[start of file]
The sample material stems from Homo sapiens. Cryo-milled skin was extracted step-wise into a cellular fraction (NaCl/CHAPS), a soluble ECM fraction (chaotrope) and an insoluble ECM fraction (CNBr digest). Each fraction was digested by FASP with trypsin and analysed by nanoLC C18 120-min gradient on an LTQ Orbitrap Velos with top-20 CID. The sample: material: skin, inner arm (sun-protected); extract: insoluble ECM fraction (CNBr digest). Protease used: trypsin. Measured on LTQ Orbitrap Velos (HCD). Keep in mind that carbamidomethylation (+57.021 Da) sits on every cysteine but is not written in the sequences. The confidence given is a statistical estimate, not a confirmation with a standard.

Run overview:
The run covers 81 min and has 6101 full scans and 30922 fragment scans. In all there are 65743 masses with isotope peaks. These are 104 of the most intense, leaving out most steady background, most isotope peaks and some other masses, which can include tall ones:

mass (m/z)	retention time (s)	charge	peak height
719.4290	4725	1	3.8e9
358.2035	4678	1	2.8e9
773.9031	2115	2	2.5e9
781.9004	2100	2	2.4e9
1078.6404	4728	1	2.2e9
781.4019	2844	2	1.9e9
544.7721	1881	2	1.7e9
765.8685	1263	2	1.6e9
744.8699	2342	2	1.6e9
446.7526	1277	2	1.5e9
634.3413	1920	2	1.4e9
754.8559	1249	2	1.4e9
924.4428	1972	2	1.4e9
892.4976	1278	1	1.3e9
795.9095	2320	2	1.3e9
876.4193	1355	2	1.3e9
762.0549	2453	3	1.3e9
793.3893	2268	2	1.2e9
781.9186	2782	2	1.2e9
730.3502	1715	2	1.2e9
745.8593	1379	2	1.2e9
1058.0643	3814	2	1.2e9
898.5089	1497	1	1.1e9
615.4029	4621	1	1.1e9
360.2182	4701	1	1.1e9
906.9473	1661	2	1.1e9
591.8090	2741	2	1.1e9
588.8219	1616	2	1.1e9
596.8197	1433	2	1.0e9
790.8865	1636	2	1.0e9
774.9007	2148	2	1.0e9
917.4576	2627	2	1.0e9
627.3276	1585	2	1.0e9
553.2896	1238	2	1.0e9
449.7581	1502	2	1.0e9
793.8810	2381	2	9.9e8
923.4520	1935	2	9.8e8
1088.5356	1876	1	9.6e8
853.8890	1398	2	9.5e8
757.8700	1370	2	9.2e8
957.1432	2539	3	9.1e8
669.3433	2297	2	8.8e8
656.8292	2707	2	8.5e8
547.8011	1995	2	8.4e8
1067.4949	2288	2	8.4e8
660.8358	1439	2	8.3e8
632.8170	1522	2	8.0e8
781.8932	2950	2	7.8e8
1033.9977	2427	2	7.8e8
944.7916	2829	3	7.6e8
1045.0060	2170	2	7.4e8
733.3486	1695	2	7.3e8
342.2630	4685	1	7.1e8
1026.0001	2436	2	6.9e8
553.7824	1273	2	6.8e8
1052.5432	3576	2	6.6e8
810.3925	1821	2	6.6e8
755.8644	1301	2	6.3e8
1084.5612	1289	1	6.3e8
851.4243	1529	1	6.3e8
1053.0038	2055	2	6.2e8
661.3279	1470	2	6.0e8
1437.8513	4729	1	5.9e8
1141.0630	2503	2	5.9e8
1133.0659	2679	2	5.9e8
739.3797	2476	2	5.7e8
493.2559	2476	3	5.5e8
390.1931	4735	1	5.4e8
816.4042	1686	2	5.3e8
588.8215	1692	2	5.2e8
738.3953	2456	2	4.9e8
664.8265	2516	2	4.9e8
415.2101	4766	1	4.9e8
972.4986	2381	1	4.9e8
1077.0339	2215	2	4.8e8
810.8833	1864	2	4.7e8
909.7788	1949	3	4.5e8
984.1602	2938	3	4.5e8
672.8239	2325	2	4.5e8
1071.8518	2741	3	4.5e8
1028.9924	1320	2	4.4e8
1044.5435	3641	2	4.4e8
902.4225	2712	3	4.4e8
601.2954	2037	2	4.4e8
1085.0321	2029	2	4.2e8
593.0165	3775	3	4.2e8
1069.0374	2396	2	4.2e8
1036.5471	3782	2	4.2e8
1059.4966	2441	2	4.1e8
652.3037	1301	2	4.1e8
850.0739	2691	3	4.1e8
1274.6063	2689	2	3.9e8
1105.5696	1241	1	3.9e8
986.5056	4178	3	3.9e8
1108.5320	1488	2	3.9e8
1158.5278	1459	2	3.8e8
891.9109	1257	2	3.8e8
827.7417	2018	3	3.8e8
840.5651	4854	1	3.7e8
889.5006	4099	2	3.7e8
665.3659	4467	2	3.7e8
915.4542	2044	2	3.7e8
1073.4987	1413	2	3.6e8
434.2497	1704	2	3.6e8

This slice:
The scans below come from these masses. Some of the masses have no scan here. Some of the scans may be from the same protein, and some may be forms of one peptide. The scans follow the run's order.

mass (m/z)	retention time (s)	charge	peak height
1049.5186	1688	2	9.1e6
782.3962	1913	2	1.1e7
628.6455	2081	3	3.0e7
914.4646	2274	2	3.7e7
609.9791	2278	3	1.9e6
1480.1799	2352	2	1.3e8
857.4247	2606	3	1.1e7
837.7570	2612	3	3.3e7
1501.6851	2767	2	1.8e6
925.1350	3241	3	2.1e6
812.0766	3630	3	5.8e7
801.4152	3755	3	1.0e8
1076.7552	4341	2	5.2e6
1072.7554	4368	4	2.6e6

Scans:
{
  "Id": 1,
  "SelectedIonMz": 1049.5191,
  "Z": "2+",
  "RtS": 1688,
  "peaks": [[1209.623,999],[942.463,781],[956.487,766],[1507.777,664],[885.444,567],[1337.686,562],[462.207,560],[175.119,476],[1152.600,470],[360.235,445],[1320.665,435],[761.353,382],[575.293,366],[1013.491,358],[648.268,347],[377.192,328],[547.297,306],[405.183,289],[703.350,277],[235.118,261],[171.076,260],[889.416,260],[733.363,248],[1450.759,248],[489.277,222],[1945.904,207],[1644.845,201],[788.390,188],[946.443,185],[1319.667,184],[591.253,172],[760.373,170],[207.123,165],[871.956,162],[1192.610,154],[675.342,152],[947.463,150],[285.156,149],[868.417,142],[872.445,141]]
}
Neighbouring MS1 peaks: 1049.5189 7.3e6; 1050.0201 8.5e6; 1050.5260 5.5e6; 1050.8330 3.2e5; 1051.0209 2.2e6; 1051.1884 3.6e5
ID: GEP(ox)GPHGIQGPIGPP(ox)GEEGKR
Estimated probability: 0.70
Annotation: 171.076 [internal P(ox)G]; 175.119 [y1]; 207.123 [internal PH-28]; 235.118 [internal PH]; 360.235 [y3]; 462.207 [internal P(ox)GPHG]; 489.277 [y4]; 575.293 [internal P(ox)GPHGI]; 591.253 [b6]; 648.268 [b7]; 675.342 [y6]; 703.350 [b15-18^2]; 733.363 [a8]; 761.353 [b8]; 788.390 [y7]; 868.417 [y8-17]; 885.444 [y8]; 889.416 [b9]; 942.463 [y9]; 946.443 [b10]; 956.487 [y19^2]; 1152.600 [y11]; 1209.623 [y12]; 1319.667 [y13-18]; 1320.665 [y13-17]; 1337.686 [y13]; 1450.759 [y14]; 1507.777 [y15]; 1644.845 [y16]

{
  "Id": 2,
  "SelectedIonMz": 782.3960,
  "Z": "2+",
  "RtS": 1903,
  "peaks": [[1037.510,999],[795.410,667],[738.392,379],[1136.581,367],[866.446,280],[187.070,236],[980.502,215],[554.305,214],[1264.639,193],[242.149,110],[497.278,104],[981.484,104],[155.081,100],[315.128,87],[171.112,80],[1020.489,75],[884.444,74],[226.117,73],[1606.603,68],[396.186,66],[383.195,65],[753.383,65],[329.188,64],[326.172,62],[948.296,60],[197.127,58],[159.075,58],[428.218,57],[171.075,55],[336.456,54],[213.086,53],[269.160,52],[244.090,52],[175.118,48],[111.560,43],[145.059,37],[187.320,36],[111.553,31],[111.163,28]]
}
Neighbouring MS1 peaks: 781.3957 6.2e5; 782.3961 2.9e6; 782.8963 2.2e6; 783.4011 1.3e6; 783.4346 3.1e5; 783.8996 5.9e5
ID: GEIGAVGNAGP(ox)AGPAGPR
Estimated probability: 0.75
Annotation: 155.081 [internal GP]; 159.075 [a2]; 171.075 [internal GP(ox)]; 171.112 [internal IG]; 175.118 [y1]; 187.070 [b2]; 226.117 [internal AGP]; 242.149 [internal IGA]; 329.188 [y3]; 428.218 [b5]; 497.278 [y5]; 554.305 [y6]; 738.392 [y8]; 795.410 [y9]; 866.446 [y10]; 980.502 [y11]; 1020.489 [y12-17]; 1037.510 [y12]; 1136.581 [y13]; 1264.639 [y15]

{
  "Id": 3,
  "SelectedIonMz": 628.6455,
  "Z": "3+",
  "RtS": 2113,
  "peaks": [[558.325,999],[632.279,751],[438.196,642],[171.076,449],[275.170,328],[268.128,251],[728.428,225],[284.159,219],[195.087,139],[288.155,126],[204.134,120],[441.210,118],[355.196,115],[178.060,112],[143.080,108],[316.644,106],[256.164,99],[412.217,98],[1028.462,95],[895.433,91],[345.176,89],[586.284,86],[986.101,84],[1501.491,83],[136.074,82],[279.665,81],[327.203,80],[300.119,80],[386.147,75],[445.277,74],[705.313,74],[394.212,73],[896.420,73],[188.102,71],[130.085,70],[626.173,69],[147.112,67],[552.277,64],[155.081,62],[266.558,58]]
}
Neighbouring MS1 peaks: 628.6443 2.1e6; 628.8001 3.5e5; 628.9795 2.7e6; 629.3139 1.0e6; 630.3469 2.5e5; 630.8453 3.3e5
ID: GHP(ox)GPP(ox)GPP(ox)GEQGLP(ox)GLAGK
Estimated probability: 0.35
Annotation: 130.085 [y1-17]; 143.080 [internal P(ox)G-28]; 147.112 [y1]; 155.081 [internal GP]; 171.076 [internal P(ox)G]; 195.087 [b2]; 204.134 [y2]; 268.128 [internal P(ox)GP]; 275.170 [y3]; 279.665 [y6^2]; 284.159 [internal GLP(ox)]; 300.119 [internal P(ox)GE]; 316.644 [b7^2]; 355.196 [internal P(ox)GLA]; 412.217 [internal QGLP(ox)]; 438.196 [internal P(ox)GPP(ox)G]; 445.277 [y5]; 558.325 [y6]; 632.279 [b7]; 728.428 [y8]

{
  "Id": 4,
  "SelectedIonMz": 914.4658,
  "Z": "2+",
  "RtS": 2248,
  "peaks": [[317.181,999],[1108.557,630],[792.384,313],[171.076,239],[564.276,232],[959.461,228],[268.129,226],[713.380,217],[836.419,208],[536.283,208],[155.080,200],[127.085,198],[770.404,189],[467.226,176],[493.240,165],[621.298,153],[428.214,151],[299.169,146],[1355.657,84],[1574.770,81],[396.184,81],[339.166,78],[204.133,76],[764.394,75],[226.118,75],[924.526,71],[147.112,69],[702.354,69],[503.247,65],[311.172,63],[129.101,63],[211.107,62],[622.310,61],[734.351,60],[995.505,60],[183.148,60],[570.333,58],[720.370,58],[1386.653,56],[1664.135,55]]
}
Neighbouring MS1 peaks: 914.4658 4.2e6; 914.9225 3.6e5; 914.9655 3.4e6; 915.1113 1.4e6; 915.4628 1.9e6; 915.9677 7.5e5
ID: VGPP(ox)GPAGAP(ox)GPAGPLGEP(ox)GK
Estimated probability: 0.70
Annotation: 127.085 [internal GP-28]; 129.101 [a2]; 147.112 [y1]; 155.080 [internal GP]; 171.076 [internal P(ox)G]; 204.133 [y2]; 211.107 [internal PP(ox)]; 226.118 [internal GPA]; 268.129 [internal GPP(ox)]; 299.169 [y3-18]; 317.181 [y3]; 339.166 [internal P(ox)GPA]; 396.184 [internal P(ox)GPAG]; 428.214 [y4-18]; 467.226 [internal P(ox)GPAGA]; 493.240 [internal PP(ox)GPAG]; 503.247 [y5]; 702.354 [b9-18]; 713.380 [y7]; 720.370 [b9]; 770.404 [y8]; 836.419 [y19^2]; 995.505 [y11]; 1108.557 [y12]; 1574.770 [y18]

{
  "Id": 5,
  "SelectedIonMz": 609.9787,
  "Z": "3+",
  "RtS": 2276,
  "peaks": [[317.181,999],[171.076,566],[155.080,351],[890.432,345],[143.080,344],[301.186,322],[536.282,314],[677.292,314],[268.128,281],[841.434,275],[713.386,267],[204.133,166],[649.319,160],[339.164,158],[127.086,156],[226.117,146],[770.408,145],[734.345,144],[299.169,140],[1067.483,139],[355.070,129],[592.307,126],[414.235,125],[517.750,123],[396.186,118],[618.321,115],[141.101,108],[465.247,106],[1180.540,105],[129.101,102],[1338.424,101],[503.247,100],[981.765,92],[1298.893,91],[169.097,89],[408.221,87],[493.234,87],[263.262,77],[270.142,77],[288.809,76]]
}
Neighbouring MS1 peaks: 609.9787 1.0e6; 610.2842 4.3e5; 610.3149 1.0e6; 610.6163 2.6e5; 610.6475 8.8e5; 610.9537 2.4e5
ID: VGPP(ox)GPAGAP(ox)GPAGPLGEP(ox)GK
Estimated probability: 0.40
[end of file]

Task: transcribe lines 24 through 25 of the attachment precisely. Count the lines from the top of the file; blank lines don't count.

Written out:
730.3502	1715	2	1.2e9
745.8593	1379	2	1.2e9